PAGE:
First, calculate the total mass 𝑇 in kg of the volume of solution needed; divide the volume by the density of the specific ethanol-water solution. You can look up this density in a handbook or Google it. One simple table is at https://www.engineeringtoolbox.com/ethanol-water-mixture-density-d_2162.html, although many tables are available, even to tenths of a percent.

Second, calculate the mass of 96% ethanol needed: 𝐸 = (𝑇∗𝑃/100)×1/0.96. The ratio 𝐸/𝑇 will be higher than 𝑃, the % desired, because the ethanol is only 96%. Convert this to volume in liters, if you desire, by dividing by 0.80138, the density of 96% ethanol.

Third, calculate the amount of pure water needed: 𝑊 = 𝑇 − 𝐸. 𝑊/𝑇 will be less than 100 - 𝑃 because of the 4% water already in the ethanol. But the total mass will give you the volume required, and the % ethanol will be correct - BY MASS.

Commercial isopropanol solutions are frequently sold as 70% by volume; this calculates out to 64.7% by weight. Your procedure, if you desire to make variable % solutions BY VOLUME, will need to do a calculation before you even do the first step: convert the % ethanol by volume to % ethanol by mass.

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  • $\begingroup$ The ethanol-water-mixture-density table is a great resource. It clearly shows the significance of my "problem". How did you find the the density of 96%? $\endgroup$ – iep Dec 7 '19 at 18:22
  • $\begingroup$ I appreciate you took effort to demonstrate the calculations by mass. However, we have no tooling for precise measuring of masses > 50 kg. Measuring huge volumes is way easier in the current setting. Nevertheless, you made me thinking of "correcting" my formula with a "volume contraction ratio", probably derived from table values. Would such an approach work? I mean: say we have 96% ethanol at hand, and we want 100 liters of 70%, 60% or 35%, could we "just" multiply/divide with a value derived from the density table? $\endgroup$ – iep Dec 7 '19 at 18:32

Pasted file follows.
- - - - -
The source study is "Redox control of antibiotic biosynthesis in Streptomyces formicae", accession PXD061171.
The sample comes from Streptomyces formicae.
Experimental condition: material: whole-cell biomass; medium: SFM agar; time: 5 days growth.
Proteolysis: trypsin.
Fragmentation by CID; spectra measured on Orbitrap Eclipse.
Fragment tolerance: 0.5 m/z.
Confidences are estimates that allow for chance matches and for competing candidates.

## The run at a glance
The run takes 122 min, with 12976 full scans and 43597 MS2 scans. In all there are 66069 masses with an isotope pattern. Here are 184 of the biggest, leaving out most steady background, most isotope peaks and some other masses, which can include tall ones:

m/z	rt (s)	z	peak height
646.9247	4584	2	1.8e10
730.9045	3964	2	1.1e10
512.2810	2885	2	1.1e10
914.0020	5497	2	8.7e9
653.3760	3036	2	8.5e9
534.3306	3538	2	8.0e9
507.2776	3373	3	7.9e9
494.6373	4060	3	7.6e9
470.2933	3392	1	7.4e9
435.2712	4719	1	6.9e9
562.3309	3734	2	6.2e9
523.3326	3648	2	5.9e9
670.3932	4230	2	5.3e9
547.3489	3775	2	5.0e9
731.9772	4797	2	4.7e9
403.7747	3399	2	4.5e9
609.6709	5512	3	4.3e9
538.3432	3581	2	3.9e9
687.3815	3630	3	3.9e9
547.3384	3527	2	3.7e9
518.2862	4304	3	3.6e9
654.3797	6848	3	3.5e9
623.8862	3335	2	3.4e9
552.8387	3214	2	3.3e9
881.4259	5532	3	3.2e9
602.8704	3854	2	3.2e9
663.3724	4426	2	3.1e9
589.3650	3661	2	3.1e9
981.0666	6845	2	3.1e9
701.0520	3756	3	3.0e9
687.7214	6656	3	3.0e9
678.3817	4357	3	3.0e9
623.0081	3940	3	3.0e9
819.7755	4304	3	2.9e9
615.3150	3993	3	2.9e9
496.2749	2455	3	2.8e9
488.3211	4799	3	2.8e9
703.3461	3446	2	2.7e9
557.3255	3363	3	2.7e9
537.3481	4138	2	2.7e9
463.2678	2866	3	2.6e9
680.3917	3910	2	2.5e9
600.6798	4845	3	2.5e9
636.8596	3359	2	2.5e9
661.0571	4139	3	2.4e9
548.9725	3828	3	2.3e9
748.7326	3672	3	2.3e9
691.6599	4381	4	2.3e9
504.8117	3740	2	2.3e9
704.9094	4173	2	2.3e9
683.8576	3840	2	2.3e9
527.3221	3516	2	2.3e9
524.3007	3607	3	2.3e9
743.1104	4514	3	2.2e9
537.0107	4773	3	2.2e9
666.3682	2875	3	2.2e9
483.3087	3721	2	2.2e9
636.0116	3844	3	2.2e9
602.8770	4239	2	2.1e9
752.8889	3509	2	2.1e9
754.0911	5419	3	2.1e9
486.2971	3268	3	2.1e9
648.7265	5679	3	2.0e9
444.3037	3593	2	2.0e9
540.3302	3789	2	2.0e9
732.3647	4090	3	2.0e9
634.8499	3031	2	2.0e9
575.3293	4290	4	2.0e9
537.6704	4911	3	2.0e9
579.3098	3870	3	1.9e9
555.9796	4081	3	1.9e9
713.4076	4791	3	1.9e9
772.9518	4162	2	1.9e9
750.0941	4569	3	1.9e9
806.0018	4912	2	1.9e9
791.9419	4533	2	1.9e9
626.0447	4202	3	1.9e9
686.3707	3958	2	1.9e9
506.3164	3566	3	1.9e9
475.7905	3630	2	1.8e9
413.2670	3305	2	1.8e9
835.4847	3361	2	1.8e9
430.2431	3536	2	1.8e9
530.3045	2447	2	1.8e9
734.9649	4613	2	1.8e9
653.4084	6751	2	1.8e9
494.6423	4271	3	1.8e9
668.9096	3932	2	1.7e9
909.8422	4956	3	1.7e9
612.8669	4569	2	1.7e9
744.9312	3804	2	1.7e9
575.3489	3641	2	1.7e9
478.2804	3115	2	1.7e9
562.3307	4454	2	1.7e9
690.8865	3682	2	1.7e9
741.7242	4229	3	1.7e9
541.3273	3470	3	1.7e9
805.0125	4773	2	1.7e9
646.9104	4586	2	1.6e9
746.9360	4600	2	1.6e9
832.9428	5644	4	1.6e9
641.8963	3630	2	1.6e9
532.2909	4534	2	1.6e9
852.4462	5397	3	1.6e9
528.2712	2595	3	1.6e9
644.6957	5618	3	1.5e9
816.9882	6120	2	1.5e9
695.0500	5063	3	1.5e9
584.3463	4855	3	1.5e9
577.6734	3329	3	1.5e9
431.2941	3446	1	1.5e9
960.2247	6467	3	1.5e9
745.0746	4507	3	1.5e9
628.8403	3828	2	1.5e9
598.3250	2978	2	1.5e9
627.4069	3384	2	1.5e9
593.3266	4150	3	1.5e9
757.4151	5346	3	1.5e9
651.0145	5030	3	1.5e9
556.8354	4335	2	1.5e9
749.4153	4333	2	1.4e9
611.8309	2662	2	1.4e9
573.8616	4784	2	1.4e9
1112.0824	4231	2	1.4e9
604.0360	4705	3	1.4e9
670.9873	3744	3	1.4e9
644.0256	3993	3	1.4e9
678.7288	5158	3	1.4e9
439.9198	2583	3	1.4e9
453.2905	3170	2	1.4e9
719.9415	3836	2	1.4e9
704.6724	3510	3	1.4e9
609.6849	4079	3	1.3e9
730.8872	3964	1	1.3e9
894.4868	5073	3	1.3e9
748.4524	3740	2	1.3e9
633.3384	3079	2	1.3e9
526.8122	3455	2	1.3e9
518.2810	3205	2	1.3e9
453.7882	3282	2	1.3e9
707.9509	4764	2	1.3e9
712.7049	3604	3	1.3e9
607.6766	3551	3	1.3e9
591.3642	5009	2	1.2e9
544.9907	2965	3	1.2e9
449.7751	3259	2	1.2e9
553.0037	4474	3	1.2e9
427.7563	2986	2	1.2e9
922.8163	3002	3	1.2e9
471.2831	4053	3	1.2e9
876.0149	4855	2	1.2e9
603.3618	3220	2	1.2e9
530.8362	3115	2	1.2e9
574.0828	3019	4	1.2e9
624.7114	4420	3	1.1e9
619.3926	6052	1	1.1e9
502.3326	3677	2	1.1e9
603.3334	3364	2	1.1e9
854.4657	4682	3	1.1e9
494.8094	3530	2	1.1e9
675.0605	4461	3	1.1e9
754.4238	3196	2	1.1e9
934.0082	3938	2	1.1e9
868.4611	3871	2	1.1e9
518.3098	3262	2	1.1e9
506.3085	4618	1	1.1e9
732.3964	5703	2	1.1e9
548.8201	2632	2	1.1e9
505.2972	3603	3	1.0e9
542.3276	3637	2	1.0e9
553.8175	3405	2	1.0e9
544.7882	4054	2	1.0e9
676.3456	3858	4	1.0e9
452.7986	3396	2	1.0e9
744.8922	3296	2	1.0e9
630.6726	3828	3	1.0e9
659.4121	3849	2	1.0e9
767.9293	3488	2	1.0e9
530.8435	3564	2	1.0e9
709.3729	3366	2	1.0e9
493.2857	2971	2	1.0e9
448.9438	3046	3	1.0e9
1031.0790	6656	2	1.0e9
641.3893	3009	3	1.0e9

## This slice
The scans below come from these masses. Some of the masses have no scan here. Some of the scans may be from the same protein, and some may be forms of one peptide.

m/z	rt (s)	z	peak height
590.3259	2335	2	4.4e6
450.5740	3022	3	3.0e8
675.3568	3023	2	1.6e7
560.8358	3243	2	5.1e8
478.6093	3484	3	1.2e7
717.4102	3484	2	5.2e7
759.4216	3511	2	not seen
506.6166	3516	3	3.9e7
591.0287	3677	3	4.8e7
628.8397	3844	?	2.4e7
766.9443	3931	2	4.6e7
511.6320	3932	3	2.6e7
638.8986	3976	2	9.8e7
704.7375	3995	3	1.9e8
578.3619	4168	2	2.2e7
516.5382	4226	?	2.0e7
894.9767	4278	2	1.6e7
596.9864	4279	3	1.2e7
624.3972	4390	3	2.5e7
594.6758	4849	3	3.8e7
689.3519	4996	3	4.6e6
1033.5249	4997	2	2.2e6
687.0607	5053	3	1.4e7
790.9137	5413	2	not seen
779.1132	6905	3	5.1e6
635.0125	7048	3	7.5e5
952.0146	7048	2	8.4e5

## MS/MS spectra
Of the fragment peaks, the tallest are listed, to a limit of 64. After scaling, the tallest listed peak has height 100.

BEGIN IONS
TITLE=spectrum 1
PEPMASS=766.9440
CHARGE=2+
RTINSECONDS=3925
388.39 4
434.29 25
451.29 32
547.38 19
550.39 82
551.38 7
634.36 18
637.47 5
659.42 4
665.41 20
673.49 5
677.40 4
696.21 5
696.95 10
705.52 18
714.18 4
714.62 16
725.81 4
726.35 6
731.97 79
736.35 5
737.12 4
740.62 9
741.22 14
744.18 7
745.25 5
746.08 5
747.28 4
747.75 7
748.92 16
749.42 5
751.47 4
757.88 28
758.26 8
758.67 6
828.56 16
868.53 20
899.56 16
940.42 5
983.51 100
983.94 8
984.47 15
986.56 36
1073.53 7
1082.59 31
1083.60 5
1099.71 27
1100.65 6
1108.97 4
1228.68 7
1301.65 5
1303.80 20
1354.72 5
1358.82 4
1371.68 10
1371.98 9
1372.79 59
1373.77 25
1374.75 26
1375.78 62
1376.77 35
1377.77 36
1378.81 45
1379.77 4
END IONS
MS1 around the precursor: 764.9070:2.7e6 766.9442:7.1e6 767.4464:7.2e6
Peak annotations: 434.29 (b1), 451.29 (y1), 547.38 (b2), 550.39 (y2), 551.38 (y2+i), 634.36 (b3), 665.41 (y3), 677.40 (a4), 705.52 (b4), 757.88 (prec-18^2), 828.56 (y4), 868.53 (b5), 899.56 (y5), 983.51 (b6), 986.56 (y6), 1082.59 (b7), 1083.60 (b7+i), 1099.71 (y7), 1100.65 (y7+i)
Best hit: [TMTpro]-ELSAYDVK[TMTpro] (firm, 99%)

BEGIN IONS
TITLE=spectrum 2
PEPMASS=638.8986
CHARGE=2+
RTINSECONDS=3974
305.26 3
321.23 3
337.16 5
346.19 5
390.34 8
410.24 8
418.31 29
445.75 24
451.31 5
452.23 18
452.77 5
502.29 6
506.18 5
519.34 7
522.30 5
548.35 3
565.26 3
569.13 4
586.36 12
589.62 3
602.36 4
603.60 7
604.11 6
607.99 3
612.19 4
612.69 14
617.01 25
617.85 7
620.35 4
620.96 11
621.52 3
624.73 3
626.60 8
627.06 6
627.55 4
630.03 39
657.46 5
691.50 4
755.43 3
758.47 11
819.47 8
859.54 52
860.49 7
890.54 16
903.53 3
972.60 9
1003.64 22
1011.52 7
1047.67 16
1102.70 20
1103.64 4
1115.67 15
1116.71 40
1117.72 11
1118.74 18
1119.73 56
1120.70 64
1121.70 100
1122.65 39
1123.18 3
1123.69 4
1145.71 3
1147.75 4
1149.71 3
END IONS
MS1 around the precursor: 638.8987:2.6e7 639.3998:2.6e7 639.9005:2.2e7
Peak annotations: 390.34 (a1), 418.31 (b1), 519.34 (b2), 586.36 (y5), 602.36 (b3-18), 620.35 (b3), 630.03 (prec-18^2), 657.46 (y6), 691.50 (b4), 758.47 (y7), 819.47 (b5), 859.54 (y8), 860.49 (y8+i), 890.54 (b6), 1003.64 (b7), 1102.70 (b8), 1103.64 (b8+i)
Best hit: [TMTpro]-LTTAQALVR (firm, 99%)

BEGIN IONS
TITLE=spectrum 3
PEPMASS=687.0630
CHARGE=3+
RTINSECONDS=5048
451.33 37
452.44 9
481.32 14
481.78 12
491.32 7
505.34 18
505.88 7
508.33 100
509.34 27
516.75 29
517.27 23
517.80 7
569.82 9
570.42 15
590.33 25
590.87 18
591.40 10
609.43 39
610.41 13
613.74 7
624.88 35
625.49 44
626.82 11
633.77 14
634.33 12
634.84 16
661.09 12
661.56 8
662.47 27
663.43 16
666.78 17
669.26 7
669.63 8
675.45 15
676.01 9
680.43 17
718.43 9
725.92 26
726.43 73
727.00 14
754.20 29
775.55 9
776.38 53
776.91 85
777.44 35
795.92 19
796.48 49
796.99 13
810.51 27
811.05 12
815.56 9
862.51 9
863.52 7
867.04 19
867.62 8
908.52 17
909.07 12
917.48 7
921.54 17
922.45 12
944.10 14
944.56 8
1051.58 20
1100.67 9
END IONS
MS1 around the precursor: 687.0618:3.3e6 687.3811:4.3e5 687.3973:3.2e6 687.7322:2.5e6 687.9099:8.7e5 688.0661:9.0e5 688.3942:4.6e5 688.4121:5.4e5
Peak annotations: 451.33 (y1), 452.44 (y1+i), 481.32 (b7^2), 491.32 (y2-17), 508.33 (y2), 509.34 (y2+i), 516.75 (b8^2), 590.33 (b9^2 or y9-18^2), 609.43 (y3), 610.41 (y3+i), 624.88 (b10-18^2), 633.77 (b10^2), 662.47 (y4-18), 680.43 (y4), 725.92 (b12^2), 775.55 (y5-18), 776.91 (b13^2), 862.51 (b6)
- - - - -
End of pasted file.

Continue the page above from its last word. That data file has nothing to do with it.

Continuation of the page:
• $\begingroup$ @iep unless you're using calibrated flow meters and if for example you were using a graduated vessel, your error in measuring the volume probably knocks out any concerns around the percentage volume loss due to contraction. $\endgroup$ – Beerhunter Dec 7 '19 at 19:56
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    $\begingroup$ @iep can't you use the ratios you derived above but use 11.5% more volume of each? You'll have more than 40L of 50-50 water-ethanol. Use 40L (since you can measure accurately) and keep the rest for the next batch $\endgroup$ – Beerhunter Dec 7 '19 at 21:04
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    $\begingroup$ Start with finding the volume required, but convert to mass, then calculate the amounts needed, then convert back to volume - all using the density table. For very common % solutions required, make a reference table for, say, 100 liters, then adjust as needed for the needed quantity. For density of 96% ethanol, I used handymath.com/cgi-bin/ethanolwater3.cgi?submit=Entry. (I didn't want to overwhelm you with all the decimals.) Don't over-calculate to more decimals than you can measure in your product. $\endgroup$ – James Gaidis Dec 8 '19 at 14:36